OBJECTIVES: There is considerable interest in the accuracy of the Hospital Anxiety and Depression Scale in cancer. The HADS is the single most commonly applied tool for depression, tested to date in 22 analyses against major depressive disorder (MDD). However, only one previous study had a sample size over 300 (Walker et al. 2007 J Psychosom Res 63: 83-91). METHOD: We analysed data collected from Leicester Cancer Centre from 2007-2009 involving approximately 1000 people approached by a research nurse, research physician and two therapeutic radiographers. The researcher applied DSMIV criteria of major depressive disorder (MDD). We collated full data on 690 patient assessments of whom 12.9% had MDD, 121 were palliative and 115 (16.7%) were from ethnic minorities (largely British South Asian of India descent). RESULTS: Sensitivity and specificity were as follows HADS-A 87.6%/72.3; HADS-D 86.5%/80.1% and HADS-T 95.5%/76.3%. The AUC was highest for HADS-T > HADS-D > HADS-A. In ethnic minorities sensitivity and specificity were as follows HADS-A 93.1%/66.3%; HADS-D 86.2%/65.1% and HADS-T 96.6%/66.3%. AUC was poor for the HADS-D from the ethnic group and HADS-A/HADS-T were preferred. There was no difference by cancer stage. CONCLUSIONS: This is the largest validation study of the HADS in cancer and suggests that in an ethnically diverse population the HADS-T may be the optimal version based on accuracy alone; regardless of cancer stage. The HADS-D may have weaker validity in patients from ethnic minority populations.
  • Jo's story: The journey of one woman's experience of having cancer and a 'learning disability'

    Martean, Melissa H. (2014)
    With increasing longevity amongst people with learning disabilities, it is not surprising that prevalence and incidence rates of cancer are growing at a significant rate. Much of the research undertaken in the area of psycho-oncology has focused on the 'general population', and over the last decade, there has been increasing interest in using a narrative approach to explore the lived experiences of people who have had cancer. Traditionally, research into cancer amongst people with learning disabilities has focused upon epidemiology or palliative care. However, the present article uses a narrative analysis to explore the lived and told experience of a person with a learning disability, who has been given a diagnosis of cancer. This article highlights the need and provides justification, for more qualitative research to be undertaken in this area. (PsycINFO Database Record (c) 2016 APA, all rights reserved)
  • Desire for psychological support in cancer patients with depression or distress: Validation of a simple help question

    Baker-Glenn, Elena A.; Park, Bert G. (2011)
    Objectives: Despite documented high rates of psychological distress, it is not clear how to identify those who are willing to accept help. The aim of this study was to investigate whether asking patients receiving chemotherapy if they want help with emotional problems is valuable and to investigate the type of help they want.; Methods: Patients attending a chemotherapy suite were asked to complete the Hospital Anxiety and Depression Scale, the Brief Patient Health Questionnaire (PHQ) and the Emotion Thermometers tools. Results were compared with a single question on desire for help.; Results: In this study, 128 patients completed questionnaires for distress, depression, anxiety and desire for help at initial interview. Only one in five unselected patients had a perceived need for help, and in distressed patients only 36% expressed a desire for help. The addition of the help question to the two questions (PHQ-2) about mood and interest improved the ability to rule-in depression by increasing the specificity. However, by addition of this question, sensitivity was significantly reduced. Desire for help was modestly associated with severity of distress, anxiety and depression.; Conclusions: The addition of a help question appears to have limited value in screening for psychological symptoms, but it may highlight those who are willing to accept addition support. Clinicians should attempt to offer a range of psychosocial interventions that will be acceptable to patients with distress.; Copyright © 2010 John Wiley & Sons, Ltd.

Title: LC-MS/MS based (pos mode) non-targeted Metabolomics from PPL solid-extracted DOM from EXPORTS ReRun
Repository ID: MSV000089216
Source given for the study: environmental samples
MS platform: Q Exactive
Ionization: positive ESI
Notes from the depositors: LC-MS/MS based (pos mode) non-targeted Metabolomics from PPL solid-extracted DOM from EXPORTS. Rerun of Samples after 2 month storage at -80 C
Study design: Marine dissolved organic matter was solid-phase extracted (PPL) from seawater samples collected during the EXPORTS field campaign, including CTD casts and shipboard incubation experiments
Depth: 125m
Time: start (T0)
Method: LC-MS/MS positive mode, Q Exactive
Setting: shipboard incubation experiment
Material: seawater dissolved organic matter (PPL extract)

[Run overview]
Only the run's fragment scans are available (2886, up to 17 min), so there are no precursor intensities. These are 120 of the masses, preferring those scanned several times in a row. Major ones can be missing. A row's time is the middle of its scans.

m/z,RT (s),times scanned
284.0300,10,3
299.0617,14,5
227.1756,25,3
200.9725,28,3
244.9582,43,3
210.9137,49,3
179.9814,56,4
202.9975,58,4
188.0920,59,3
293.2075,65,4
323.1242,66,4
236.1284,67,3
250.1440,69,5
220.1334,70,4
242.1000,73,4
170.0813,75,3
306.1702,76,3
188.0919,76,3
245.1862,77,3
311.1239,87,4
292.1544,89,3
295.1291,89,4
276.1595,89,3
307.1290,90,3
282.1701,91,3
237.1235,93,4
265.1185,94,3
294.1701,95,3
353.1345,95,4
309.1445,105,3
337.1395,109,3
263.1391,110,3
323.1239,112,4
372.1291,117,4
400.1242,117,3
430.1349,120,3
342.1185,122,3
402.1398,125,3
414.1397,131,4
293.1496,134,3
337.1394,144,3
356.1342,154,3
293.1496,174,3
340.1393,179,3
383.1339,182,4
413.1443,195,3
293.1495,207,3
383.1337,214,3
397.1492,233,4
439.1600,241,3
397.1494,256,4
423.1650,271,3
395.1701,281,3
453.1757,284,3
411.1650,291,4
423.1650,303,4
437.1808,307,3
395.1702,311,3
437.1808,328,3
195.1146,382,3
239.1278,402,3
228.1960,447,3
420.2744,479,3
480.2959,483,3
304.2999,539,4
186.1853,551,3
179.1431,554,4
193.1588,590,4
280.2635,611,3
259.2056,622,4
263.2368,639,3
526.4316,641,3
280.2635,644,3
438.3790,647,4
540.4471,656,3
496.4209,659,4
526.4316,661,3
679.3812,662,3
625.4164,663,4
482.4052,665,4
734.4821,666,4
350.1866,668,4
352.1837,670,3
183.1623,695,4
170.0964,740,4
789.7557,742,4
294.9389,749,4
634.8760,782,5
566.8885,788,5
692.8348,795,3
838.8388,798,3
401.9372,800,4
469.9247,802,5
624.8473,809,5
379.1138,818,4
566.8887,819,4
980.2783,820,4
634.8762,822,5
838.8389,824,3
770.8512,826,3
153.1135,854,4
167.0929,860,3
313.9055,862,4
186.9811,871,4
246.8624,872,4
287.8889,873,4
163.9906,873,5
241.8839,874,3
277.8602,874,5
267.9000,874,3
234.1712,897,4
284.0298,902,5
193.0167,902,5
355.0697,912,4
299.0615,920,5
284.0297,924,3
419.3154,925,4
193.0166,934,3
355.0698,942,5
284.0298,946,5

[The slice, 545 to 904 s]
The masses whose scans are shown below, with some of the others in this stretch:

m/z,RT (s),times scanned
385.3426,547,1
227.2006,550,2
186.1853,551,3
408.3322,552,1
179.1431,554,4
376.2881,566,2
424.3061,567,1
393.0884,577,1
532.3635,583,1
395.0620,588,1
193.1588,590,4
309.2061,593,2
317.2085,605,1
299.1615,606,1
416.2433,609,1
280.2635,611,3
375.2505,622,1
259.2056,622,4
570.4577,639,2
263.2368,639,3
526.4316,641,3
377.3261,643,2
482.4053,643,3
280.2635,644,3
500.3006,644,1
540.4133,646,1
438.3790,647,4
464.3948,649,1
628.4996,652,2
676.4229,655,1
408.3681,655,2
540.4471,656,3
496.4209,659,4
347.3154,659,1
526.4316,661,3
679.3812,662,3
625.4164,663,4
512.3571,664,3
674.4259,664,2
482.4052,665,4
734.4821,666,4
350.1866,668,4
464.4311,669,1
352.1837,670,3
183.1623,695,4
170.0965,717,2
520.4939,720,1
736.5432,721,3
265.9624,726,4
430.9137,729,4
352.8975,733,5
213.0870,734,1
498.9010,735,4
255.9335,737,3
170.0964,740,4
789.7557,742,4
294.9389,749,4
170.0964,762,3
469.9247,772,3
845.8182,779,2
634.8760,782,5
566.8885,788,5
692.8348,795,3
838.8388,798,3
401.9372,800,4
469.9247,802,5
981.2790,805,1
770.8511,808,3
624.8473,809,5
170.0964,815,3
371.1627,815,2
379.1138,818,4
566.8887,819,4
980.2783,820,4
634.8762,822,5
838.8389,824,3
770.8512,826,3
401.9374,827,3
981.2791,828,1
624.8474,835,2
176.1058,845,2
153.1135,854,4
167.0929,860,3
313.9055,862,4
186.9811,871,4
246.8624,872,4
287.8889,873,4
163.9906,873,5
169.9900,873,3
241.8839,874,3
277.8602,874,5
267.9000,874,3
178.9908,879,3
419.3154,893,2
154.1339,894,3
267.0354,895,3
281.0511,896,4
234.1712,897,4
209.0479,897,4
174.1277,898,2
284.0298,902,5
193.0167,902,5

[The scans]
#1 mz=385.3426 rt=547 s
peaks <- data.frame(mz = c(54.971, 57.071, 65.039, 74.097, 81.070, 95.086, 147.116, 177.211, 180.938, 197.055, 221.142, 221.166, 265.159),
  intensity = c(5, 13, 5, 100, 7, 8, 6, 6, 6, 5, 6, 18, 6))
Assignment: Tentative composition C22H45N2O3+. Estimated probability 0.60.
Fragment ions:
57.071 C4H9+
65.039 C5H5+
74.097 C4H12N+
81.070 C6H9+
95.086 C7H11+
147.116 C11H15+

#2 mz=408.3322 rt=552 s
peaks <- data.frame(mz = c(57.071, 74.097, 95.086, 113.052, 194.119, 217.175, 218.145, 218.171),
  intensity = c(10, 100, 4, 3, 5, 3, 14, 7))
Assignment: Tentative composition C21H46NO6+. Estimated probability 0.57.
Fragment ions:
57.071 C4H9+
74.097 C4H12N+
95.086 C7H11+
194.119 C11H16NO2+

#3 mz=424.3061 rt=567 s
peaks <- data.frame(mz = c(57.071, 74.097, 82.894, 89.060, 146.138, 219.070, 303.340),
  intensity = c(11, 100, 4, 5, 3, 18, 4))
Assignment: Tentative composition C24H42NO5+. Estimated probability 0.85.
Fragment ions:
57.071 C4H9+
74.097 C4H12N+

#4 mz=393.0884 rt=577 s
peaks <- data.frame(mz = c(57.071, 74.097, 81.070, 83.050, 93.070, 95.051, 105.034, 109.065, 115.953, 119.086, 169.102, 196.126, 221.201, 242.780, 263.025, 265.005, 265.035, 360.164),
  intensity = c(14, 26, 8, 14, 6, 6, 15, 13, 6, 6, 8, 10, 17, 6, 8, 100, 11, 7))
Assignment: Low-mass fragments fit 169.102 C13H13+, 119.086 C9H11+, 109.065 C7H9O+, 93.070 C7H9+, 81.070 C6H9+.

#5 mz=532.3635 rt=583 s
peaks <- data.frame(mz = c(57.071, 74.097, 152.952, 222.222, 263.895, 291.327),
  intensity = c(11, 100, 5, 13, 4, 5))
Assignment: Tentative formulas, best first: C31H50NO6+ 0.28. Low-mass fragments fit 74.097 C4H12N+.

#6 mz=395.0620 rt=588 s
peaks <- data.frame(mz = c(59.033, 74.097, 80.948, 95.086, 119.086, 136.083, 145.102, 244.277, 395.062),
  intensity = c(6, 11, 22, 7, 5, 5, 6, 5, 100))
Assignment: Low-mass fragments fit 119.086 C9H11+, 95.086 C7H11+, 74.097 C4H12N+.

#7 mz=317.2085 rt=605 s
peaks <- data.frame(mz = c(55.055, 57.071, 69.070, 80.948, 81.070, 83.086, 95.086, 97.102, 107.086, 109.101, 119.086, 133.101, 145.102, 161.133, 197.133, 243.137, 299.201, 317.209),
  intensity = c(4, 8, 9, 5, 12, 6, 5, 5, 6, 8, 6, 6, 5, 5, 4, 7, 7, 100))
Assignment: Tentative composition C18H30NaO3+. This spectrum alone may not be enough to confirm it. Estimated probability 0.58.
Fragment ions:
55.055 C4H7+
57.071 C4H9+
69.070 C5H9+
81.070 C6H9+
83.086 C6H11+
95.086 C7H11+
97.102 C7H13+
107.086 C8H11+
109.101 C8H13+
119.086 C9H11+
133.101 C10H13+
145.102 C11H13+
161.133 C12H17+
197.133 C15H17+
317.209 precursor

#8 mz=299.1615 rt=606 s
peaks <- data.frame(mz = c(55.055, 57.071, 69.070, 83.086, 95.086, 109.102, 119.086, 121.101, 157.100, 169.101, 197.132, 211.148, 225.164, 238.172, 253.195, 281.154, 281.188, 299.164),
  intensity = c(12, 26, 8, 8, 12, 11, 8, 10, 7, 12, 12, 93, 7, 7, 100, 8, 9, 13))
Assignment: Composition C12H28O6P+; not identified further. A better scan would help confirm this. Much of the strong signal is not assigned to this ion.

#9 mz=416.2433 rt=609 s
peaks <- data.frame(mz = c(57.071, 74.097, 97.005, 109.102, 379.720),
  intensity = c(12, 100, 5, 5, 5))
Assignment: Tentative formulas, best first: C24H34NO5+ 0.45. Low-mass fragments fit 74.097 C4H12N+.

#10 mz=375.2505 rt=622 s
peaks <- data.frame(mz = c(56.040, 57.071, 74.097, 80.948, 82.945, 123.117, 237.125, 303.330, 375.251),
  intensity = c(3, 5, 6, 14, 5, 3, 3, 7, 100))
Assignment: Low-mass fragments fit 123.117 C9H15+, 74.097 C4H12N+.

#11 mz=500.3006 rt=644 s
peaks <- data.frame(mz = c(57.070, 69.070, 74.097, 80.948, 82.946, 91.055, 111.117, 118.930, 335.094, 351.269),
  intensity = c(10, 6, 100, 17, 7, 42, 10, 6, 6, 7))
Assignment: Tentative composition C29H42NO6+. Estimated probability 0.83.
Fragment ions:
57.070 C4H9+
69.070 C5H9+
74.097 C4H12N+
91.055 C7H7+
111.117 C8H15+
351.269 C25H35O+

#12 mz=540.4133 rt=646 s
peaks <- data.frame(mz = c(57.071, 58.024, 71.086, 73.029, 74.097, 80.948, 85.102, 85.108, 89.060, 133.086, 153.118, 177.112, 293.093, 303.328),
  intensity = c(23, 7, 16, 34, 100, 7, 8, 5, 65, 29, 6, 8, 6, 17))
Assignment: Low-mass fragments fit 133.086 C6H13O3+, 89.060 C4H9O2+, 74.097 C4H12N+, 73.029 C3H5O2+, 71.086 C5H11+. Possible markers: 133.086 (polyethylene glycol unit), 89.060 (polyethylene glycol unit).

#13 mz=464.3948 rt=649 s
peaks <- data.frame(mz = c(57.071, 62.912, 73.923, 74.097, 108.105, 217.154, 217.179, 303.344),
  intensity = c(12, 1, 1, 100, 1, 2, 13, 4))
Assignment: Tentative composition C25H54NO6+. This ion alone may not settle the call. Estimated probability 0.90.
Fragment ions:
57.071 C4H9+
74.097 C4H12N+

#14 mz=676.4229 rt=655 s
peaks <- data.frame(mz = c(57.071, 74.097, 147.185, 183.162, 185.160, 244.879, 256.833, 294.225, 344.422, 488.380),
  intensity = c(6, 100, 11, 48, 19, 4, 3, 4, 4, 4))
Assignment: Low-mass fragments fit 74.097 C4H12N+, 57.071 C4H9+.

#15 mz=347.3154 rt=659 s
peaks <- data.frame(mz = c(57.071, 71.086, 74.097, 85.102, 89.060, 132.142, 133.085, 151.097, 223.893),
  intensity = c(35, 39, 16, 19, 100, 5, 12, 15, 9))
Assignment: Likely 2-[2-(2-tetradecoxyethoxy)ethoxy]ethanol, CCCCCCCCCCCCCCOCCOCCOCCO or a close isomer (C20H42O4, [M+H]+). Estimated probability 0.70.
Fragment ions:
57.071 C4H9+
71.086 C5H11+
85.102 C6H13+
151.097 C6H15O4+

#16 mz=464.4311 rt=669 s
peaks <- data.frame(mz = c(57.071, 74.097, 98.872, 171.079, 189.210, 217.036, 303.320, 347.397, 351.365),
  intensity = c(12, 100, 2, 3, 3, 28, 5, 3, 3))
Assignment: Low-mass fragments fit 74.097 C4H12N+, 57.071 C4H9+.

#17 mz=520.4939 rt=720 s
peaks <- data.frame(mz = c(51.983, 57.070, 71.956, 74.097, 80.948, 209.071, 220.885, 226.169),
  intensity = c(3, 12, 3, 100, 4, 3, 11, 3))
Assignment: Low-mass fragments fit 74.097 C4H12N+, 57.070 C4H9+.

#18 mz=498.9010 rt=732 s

• Breast reconstruction following cancer: Its impact on patients' and partners' sexual functioning

    Marshall, Catherine (2005)
    Previous literature lacks a theoretical conceptualisation of breast reconstruction and its impact on patients' and partners' sexual functioning. The aims of the present study were to identify factors that impact on the sexual relationship, to explore coping strategies used by patients and partners, and to highlight service needs. In total, 12 women who had undergone breast reconstructive surgery within the last three years and their partners (10 men) took part in the study. Grounded theory methodology was used to analyse the data and identify key categories for both patients and partners. Patients' key categories included anxiety and worry, influencing factors, self-image and sexual changes. All women experienced some degree of sexual change and sexual anxiety, and a minority reported a loss of sexual self. Partners' key categories included anxiety and stress, influencing factors and negotiating sexual changes. The majority of partners reported that initially, their priority was their partner's survival rather than sexual concerns; however the majority of men acknowledged some degree of sexual anxiety. The study highlighted the lack of information and discussion about sexual issues for both patients and partners, and the timing of such information if it were to be provided. It also stresses the need for services to include partners throughout the process.